If you have a new account but are having problems posting or verifying your account, please email us on [email protected] for help. Thanks :)
Hello All, This is just a friendly reminder to read the Forum Charter where you wish to post before posting in it. :)
Hi all, The AutoSave Draft feature is now disabled across the site. The decision to disable the feature was made via a poll last year. The delay in putting it in place was due to a bug/update issue. This should serve as a reminder to manually save your drafts if you wish to keep them. Thanks, The Boards Team.

Switching Mortgage - Risk?

  • 17-02-2022 12:08pm
    Registered Users Posts: 417 ✭✭ abnormalnorman


    Im thinking about switching mortgage - currently offered 2.9% from BOI (about 7 years into a 35yr mortgage with them), but looking at mortgage switching calculators and im seeing comparison rates the likes of 1.95% from both Avant Money & ICS Mortgages, 2% from Haven Mortgages, and 2.1% from AIB.

    Just wondering is there a catch? Iv never heard of Avant Money, or ICS, or Haven Mortgages? is there a risk with these which the likes of well known BOI and AIB would not have?

    Also, should I go to a mortgage advisor, or just go with the online calculators, and contact the likes of Avant Money & ICS Mortgages directly?

    thanks in advance.




  • Registered Users Posts: 12,251 ✭✭✭✭ Interested Observer

    You can't contact Avant directly, you have to use a broker. Haven is just AIB by another name.

    Avant I believe is owned by Bankinter who are a Spanish bank (open to correction). I don't believe there is any additional risk compared to BOI/AIB/whoever.

  • Registered Users Posts: 1,305 ✭✭✭ Brego888

    You should definitely explore switching more. Especially given you are likely to save a full percent on your current rate.

    I've switched 3 times in past 5 years and made great savings.

    Just bear in mind you need to pay legal fees (pay for a solicitor) for each switch. Which could be around 2 grand. So factor that into what savings you will make.

    You've been through the mortgage procedure already so I don't see the need to pay for a broker on top of it. It's a pain to gather up all the documents each time but worth it.

  • Registered Users Posts: 414 ✭✭ Emma2019

    Avant are Spanish and specialise in low risk mortgages which is why they can offer lower rates.

  • Registered Users Posts: 642 ✭✭✭ fungie

    2000 for a switch is crazy money. I was quoted several times for under 1500.

  • Registered Users Posts: 642 ✭✭✭ fungie

  • Advertisement
  • Registered Users Posts: 3,149 ✭✭✭ naughtysmurf

    ICS are a subsidiary of BOI, have had two mortgages with them in the past so are legit, if that’s a concern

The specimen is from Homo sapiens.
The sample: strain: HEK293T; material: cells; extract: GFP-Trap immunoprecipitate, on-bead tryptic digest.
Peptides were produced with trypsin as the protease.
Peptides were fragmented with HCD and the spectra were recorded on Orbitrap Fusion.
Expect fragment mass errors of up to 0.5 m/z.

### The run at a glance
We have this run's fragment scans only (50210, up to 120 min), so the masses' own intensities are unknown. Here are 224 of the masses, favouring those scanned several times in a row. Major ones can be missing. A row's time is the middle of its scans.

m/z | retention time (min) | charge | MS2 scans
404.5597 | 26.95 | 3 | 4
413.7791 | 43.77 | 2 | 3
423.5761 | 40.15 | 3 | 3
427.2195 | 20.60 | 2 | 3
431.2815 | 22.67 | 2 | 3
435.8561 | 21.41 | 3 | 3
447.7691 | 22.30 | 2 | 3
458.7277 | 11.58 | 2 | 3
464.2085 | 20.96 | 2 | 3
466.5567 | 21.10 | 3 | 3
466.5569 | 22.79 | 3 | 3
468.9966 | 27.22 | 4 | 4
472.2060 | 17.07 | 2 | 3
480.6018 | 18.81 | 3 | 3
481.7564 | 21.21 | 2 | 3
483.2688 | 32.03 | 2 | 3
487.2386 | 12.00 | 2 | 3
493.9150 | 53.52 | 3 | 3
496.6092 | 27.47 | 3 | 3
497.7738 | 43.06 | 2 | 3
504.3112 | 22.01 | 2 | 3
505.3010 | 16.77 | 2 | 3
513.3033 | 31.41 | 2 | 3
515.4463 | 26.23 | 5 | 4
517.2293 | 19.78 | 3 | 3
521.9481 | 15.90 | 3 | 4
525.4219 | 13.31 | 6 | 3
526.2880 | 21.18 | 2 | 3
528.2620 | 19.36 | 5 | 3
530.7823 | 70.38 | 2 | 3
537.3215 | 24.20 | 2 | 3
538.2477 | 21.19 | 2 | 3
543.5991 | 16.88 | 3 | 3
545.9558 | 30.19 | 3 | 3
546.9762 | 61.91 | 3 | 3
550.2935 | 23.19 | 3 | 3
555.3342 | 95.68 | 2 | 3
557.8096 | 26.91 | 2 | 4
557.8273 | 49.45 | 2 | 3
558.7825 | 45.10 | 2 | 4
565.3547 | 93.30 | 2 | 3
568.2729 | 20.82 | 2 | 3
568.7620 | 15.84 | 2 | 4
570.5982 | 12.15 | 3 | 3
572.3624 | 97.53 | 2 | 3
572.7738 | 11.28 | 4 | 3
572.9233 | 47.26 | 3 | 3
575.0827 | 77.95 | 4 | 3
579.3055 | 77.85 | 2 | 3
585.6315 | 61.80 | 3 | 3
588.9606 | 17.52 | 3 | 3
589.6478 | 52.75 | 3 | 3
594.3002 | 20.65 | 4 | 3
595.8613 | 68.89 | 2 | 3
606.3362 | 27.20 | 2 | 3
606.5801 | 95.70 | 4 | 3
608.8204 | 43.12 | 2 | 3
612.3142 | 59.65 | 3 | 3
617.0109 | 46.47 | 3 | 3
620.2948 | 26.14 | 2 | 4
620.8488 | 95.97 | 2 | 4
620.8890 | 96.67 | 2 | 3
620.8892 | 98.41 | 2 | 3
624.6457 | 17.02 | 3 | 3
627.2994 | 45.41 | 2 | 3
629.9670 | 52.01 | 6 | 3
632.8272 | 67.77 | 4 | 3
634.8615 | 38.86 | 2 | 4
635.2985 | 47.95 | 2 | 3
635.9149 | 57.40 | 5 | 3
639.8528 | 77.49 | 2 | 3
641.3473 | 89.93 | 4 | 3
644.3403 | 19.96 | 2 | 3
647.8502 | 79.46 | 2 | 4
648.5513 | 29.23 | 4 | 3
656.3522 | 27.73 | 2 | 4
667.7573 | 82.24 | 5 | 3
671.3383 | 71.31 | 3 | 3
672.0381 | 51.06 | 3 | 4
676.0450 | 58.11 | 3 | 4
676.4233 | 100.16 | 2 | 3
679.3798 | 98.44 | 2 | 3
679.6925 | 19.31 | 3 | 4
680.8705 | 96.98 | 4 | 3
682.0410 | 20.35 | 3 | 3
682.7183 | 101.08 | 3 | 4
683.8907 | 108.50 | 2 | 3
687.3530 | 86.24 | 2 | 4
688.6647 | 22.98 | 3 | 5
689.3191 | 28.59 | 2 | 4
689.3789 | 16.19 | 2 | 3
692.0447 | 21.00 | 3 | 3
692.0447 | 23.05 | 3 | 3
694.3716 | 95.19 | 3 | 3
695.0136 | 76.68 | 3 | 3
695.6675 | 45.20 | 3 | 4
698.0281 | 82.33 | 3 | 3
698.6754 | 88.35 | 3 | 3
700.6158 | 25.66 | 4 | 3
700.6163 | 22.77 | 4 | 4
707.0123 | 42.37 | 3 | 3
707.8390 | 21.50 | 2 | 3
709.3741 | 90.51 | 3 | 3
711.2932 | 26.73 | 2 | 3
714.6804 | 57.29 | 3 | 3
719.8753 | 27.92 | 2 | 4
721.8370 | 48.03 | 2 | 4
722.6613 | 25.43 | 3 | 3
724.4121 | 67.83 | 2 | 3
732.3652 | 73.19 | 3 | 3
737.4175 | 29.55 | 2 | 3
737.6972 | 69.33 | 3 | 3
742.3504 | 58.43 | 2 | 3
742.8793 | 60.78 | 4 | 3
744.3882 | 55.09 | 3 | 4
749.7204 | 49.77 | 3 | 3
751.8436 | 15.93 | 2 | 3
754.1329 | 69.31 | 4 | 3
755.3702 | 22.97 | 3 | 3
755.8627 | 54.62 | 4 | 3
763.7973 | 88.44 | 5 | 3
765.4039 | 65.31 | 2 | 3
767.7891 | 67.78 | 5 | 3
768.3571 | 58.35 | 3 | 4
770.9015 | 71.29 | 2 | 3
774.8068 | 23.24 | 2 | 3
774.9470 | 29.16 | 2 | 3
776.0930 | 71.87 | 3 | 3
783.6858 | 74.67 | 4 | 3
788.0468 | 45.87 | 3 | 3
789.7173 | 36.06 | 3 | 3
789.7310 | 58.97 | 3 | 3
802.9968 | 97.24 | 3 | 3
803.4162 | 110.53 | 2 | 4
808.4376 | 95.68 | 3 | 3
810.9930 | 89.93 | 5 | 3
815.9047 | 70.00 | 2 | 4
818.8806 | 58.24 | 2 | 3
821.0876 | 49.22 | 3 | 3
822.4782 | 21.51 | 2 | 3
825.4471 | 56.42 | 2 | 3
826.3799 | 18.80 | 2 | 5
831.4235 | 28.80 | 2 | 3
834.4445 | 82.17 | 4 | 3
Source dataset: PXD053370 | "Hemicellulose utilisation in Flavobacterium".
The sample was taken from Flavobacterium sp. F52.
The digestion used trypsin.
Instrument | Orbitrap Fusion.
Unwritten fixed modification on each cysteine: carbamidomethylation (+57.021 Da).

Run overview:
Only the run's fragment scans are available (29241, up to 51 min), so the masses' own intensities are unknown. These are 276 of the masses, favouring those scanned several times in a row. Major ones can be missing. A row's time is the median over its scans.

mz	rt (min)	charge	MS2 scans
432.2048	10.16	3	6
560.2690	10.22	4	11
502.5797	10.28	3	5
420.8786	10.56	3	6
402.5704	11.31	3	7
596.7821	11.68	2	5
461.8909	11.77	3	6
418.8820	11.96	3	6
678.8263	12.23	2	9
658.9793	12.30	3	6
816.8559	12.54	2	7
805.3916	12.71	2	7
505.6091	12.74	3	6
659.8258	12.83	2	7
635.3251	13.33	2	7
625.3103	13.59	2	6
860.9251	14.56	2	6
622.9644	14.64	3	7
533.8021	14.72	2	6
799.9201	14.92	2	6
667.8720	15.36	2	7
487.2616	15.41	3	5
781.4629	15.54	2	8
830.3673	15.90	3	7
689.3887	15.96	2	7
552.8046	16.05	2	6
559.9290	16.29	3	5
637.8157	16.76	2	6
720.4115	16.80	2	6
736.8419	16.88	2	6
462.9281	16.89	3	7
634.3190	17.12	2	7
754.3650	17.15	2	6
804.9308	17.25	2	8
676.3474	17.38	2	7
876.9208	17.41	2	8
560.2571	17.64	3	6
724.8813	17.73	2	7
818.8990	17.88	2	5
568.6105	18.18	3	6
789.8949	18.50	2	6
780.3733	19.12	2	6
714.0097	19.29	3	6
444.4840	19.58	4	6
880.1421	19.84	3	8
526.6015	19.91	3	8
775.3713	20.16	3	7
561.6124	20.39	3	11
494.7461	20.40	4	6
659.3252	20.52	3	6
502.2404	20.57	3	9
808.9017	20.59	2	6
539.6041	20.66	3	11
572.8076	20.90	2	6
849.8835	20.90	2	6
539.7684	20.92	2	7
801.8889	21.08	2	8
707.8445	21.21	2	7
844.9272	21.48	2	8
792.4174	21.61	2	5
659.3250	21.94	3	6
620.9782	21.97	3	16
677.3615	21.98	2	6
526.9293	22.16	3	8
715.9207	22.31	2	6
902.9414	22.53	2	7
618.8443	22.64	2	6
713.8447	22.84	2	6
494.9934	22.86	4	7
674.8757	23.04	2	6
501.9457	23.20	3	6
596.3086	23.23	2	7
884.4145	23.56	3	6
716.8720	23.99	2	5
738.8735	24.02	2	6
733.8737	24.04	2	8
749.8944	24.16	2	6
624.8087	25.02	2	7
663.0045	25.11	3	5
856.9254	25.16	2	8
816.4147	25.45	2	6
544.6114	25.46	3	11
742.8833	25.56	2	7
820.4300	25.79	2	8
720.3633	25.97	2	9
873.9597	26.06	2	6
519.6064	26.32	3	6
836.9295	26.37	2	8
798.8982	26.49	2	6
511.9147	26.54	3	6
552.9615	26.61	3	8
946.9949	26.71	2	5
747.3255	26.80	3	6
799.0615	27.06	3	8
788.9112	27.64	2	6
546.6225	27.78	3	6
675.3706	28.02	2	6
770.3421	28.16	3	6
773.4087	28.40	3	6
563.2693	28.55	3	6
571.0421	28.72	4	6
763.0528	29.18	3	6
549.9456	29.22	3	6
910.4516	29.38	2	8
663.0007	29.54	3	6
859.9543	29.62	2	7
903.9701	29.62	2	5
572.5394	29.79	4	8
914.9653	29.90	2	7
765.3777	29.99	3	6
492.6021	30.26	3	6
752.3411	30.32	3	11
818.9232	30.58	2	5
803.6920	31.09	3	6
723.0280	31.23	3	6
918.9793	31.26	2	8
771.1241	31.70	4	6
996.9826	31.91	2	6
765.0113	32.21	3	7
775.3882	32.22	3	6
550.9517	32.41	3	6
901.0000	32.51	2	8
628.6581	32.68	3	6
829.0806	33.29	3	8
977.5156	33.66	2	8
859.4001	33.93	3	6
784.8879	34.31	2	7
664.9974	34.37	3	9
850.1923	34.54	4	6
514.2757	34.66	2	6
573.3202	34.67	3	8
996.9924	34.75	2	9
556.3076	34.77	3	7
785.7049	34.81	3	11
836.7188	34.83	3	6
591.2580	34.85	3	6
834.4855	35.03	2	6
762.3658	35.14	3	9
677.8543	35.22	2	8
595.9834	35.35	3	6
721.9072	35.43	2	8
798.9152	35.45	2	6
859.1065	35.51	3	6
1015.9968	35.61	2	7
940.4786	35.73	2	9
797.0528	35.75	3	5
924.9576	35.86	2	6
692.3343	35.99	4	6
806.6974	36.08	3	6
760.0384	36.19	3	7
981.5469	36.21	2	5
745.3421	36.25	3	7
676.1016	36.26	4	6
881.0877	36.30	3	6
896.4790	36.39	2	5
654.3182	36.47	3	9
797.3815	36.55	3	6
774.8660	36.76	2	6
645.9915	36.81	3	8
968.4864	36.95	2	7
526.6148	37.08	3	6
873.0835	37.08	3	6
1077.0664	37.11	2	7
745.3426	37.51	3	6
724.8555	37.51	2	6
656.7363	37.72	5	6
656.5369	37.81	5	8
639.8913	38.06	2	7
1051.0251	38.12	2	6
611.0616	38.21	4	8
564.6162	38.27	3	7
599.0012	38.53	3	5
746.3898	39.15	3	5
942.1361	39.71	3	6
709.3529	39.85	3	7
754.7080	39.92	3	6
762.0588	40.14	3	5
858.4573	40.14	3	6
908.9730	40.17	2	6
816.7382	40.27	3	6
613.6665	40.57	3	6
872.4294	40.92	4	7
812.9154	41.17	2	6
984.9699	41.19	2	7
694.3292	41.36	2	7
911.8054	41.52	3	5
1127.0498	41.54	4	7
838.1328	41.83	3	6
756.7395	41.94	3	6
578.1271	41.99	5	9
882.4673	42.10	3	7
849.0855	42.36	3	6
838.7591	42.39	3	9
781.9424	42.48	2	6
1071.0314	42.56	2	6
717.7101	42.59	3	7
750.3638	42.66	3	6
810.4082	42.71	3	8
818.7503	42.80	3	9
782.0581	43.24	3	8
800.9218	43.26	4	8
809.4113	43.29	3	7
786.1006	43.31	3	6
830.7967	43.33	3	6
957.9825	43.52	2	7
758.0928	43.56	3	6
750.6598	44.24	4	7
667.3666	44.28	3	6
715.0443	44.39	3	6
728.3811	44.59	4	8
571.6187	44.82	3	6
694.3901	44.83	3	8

• Registered Users Posts: 503 ✭✭✭ Q&A

    ICS were a BOI subsidiary. They were sold to dilosk. This is probably one of the reasons their rates undercut BOI's

    For all the lenders you mention are legitimate lenders and are covered by the central banks consumer code. Whatever happens to your lender if your loan is sold it will have to follow those guidelines. After that I'm not sure what's to worry about. If they failed in the morning you would still owe the money and whoever bought your loan would have to honour the rates.

  • Registered Users Posts: 83 ✭✭ tobottherobot

    Currently in the middle of doing this myself. I've engaged a broker and will be dropping from 3% down to 2.05 next week when I hopepully get my offer from Avant. As indicated above, I used a broker (Nova Mortgages) who have made it all quite easy to be fair. I'm not sure how long you've fixed for but you'll need to ring your current provide and as for a break fee... mine was €1800 + need to pay another €1500 for a solicitor

    Knocks about 6 years off my 32 year mortgage for the same monthly payment. Nuts...

  • Registered Users Posts: 12,251 ✭✭✭✭ Interested Observer

    Similar story, was on 3.2% with BOI initially, down to 2.5% now with PTSB, and am just about to duck under the 70% LTV threshold so will be switching to 2.05% with Avant soon.

    The savings really are beyond belief, by the time I switch to Avant I'll be paying about 400euro less interest per month than if I'd just stayed on the 3.2% rate. Also got cashback from BOI and PTSB.

  • Registered Users Posts: 2,275 ✭✭✭ splashthecash

    Can I ask what a "break fee" is? Is it a fee I have to pay to leave my current mortgage provider? Do all providers have these or only some?

    Avant Money seem like a good option to investigate - sounds like I then need a broker and solicitor

  • Advertisement
  • Registered Users Posts: 503 ✭✭✭ Q&A

    If you have a fixed-rate mortgage and you want to break out of that fixed rate you may have to pay a break fee.

    The fee is a function of market rates on the day you fixed and the day you break.

    It can be a large number it can also be zero all depends on market rates. Unless you're following financial markets the only way to know is to contact your bank.

    No such break fee applies to a variable rate mortgage.

  • Moderators, Business & Finance Moderators, Motoring & Transport Moderators, Society & Culture Moderators Posts: 62,540 Mod ✭✭✭✭ L1011

    Avant are a huge credit card provider, bought MBNA ops.

    Haven are AIB

    ICS are Dilosk, a specialist lender.

    All are absolutely safe to go with.

    Regardless, if anyone gives you a mortgage they are likely financially sound - at least to the point that their failure would be dealt with properly. Its not going to become payable on demand immediately

  • Registered Users Posts: 2,046 ✭✭✭ silver2020


    They don't have legacy costs and a branch network. They also don't have to have as much back up capital as Irish banks.

    Therefore their cost of funds is lower and combined with lower operating costs they can offer lower rates.

    They no longer cherry pick property and are open to people with homes in most areas.

  • Registered Users Posts: 111 ✭✭ sunshinew

    Sorry - jumping in on this as I've been looking to switch too! It's mainly the hassle stopping me.

    My solicitor when I bought my apt was useless so can I get all the documents I need through my current mortgage provider and hire a new solicitor? What documents are they?

    Also I have 116k left to pay. Was thinking about paying 20k off it in a lump sum before switching but think I read if I go below 100k new banks won't bother taking on my mortgage? I'm being ripped off on a 3.3% variable with ESB...😬

  • Registered Users Posts: 2,046 ✭✭✭ silver2020

    If you pay 20k off and have a balance of 96k, the savings for switching may not be there and it's better to look at a fixed rate with ebs.

    5 year fixed at 2.75%, whilst high, if you have 10years left on the mortgage it's about €220 a year extra compared to 2.25%

    If switching costs are €1500-€1800, then the net savings would not come until year 8 and even then the total savings over 10 years would be under €500

    So in your case with probably less than 10 years and under €100k balance, it may not worth the hassle if you can get a 2.75% rate.